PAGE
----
Hundreds missing in Laos after major dam collapse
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Hundreds missing in Laos after major dam collapse

BODIES of 17 people have been found with hundreds still missing after the collapse of a dam in southern Laos caused flash floods on Monday.

The Xepian-Xe Nam Noy hydropower dam’s collapse sent five billion cubic metres of water through a number of neighbouring villages, destroying homes and displacing at least 1600 families, according to the state-run Lao News Agency.

“There are 17 bodies recovered so far, but we cannot estimate the number of missing yet,” Thai consular official Chana Miencharoen told the AFP on Wednesday.

“All the dead are Laotian … more than 6,000 are affected from eight villages near the dam,” he said.

The disaster took place in remote area of Attapeu province now only accessible by helicopter and flat-bottomed boats, frustrating rescue efforts. Many roads have been damaged or destroyed by the flooding.


People walk through flooded area after being brought to safety by boat in Sanam Xay district, Attapeu Province, Laos after a hydropower dam under construction in Southern Laos collapsed, in this still picture taken from social media video obtained July 24, 2018. Source: Attapeu Today/ via Reuters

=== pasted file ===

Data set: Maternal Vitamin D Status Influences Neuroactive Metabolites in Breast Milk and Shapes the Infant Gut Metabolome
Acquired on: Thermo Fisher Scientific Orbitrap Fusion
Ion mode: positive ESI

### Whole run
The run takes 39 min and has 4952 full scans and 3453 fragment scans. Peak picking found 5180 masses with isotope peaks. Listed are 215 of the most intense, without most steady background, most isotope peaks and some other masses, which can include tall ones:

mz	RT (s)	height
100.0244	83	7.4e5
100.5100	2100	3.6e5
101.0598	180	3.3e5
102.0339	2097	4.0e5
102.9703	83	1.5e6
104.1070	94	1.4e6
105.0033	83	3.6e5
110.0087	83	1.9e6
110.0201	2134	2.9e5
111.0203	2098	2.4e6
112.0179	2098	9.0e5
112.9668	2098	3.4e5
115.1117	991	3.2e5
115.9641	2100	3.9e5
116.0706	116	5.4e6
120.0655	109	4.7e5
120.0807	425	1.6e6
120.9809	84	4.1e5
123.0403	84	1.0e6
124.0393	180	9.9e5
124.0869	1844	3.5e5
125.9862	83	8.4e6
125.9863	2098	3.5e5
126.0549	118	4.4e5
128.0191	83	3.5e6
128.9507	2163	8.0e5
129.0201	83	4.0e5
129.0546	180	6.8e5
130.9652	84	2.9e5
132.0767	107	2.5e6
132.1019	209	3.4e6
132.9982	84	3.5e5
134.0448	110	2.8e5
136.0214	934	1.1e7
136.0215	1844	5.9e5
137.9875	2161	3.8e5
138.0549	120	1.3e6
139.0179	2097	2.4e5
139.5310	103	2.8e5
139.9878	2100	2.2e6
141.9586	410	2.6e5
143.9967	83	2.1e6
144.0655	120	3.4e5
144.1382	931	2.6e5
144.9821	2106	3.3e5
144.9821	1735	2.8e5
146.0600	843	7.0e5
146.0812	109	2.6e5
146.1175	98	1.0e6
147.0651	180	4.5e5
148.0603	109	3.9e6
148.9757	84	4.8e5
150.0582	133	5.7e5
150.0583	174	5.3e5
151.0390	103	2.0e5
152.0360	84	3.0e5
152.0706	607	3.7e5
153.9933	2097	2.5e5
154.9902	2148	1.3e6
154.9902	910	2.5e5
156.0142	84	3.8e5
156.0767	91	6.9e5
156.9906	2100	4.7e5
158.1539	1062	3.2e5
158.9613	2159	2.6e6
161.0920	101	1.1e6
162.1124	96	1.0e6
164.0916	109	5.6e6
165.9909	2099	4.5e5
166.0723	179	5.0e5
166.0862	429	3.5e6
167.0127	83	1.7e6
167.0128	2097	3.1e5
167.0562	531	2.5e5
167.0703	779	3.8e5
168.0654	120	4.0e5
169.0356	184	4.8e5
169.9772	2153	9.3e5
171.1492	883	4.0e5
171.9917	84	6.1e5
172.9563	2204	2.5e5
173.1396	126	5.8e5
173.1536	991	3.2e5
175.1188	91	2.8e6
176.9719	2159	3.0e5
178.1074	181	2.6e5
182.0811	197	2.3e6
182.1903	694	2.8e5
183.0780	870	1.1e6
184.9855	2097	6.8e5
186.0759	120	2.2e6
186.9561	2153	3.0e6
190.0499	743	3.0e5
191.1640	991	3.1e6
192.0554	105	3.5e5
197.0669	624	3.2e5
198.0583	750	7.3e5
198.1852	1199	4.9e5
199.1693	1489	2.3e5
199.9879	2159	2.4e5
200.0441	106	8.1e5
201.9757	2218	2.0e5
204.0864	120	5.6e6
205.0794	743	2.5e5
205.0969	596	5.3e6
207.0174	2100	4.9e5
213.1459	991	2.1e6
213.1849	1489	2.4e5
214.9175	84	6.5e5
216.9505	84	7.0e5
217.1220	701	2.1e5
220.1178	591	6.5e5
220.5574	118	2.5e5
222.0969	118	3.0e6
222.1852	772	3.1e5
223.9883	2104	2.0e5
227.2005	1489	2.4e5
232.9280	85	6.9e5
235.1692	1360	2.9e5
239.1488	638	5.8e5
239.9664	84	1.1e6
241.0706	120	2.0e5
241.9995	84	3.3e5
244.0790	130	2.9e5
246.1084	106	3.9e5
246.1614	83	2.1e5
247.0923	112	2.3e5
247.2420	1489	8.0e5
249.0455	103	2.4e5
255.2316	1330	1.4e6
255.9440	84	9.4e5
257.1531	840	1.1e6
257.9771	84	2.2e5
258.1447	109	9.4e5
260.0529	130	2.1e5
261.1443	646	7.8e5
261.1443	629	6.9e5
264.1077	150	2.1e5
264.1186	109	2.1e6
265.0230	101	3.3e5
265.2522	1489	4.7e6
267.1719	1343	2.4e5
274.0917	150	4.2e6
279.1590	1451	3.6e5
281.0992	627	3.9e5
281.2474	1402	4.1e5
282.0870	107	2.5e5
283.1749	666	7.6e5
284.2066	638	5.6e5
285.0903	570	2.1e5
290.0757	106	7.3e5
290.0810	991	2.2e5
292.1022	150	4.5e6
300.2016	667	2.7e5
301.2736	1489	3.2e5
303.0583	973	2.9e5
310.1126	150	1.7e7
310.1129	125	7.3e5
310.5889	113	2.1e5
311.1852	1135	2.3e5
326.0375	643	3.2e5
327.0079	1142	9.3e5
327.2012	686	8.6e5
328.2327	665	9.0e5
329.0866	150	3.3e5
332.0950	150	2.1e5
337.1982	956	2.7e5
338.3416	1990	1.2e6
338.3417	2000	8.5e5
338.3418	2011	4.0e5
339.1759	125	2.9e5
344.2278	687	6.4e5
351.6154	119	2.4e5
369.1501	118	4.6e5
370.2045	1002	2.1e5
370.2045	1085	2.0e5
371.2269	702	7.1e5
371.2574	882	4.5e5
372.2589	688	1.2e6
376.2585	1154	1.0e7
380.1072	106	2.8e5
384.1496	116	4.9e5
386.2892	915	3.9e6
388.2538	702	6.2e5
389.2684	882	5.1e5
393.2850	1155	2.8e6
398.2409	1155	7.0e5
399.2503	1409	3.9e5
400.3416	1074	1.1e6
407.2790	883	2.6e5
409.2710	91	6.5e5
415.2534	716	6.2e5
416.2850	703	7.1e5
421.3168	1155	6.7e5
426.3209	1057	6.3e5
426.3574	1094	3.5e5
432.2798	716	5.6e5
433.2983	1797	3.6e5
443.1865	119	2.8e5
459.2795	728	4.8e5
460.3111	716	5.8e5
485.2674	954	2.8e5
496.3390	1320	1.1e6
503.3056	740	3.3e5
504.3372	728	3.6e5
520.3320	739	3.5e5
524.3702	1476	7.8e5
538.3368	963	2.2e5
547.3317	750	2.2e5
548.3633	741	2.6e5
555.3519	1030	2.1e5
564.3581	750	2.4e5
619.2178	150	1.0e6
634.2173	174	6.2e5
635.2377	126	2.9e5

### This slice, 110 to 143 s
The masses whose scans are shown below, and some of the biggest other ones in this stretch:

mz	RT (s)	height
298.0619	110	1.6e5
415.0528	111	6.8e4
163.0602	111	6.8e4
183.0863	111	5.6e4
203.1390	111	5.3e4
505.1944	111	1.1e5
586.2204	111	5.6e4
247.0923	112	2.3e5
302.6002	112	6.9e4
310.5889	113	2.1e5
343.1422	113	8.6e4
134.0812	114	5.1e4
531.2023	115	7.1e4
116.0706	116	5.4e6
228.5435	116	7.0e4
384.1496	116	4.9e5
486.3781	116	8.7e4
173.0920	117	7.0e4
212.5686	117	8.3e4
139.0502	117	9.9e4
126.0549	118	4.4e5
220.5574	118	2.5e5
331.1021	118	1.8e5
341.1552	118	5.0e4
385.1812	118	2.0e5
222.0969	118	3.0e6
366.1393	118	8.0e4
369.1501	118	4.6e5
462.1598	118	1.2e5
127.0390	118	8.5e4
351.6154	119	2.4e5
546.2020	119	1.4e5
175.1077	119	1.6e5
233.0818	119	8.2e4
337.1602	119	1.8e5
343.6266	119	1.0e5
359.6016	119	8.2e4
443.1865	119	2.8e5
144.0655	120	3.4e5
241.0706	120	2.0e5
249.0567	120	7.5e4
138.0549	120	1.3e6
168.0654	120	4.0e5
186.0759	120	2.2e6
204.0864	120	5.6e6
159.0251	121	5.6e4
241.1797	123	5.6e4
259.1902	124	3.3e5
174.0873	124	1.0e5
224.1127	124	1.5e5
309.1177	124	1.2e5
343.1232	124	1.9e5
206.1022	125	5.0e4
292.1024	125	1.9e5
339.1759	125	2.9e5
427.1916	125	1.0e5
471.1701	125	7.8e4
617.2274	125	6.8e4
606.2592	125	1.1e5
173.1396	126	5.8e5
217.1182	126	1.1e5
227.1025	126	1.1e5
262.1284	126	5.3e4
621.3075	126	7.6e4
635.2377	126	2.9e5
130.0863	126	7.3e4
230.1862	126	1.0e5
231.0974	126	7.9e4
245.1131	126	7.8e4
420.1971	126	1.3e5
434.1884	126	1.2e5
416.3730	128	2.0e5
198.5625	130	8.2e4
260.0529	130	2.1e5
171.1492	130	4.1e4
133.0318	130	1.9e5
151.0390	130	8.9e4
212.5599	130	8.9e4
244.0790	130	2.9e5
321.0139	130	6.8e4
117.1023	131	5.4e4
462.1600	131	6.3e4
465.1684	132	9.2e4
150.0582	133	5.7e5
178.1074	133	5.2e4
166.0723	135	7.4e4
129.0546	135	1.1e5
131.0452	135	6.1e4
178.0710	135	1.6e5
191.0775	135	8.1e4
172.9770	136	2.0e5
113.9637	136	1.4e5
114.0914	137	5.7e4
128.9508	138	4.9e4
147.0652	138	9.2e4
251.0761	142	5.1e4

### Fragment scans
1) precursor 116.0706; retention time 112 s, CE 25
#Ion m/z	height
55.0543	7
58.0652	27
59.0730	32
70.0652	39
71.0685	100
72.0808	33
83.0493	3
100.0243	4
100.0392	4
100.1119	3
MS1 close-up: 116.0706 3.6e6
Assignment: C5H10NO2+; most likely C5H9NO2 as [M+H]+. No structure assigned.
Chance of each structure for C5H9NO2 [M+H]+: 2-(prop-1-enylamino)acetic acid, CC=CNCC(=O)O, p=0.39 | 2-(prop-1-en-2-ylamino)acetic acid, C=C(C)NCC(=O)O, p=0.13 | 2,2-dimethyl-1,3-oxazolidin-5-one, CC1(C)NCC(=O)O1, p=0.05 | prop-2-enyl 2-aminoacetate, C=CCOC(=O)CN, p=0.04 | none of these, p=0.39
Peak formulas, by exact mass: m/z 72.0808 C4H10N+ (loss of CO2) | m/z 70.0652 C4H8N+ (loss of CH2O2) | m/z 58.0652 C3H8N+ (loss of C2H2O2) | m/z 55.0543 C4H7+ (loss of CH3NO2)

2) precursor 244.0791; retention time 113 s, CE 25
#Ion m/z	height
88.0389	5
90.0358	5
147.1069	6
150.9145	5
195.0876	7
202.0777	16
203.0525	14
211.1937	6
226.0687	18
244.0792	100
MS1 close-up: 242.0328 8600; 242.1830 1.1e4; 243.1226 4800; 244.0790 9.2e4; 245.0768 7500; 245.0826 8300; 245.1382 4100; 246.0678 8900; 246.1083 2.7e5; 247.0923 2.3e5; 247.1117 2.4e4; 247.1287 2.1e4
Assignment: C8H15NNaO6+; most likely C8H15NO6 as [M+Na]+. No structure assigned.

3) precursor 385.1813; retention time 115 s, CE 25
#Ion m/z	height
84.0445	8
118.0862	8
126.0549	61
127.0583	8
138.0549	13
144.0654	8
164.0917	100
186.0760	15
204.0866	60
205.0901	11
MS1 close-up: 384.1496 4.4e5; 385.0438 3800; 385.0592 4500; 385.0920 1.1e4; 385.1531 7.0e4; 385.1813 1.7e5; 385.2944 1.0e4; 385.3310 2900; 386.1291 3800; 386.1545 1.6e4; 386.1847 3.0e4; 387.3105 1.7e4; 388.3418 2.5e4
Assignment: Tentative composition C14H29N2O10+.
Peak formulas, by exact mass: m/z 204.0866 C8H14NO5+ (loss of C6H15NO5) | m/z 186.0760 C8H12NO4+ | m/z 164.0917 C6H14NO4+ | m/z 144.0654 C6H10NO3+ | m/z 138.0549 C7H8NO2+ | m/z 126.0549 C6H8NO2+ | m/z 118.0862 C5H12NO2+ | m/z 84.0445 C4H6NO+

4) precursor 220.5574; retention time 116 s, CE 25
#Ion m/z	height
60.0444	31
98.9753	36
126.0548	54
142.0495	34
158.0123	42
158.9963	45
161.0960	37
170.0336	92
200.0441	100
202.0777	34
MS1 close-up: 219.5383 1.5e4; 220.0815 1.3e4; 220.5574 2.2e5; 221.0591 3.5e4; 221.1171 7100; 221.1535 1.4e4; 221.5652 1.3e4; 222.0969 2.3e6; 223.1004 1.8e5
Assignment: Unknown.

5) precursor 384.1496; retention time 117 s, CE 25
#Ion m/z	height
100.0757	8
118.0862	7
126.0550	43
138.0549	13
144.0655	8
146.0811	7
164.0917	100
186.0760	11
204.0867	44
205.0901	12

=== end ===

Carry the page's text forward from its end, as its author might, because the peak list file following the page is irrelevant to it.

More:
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The South Korean company supporting the construction of the dam said the upper part of the structure had washed away 24 hours before its collapse.

“We immediately alerted the authorities and began evacuating (nearby) villagers downstream,” SK Engineering & Construction said in a statement.

“We will continue with rescue efforts today but it’s very difficult, the conditions are very difficult. Dozens of people are dead. It could be higher,” a Laotian official told Reuters.

One of Asia’s poorest countries, Laos has in recent years pursued an ambitious dam construction scheme in order to become the “battery of Asia”. It exports most of the hydropower energy to neighbouring countries like Thailand.

Environmental and rights groups have criticised the dam construction, saying it threatens livelihoods and the natural environment across the whole Mekong region.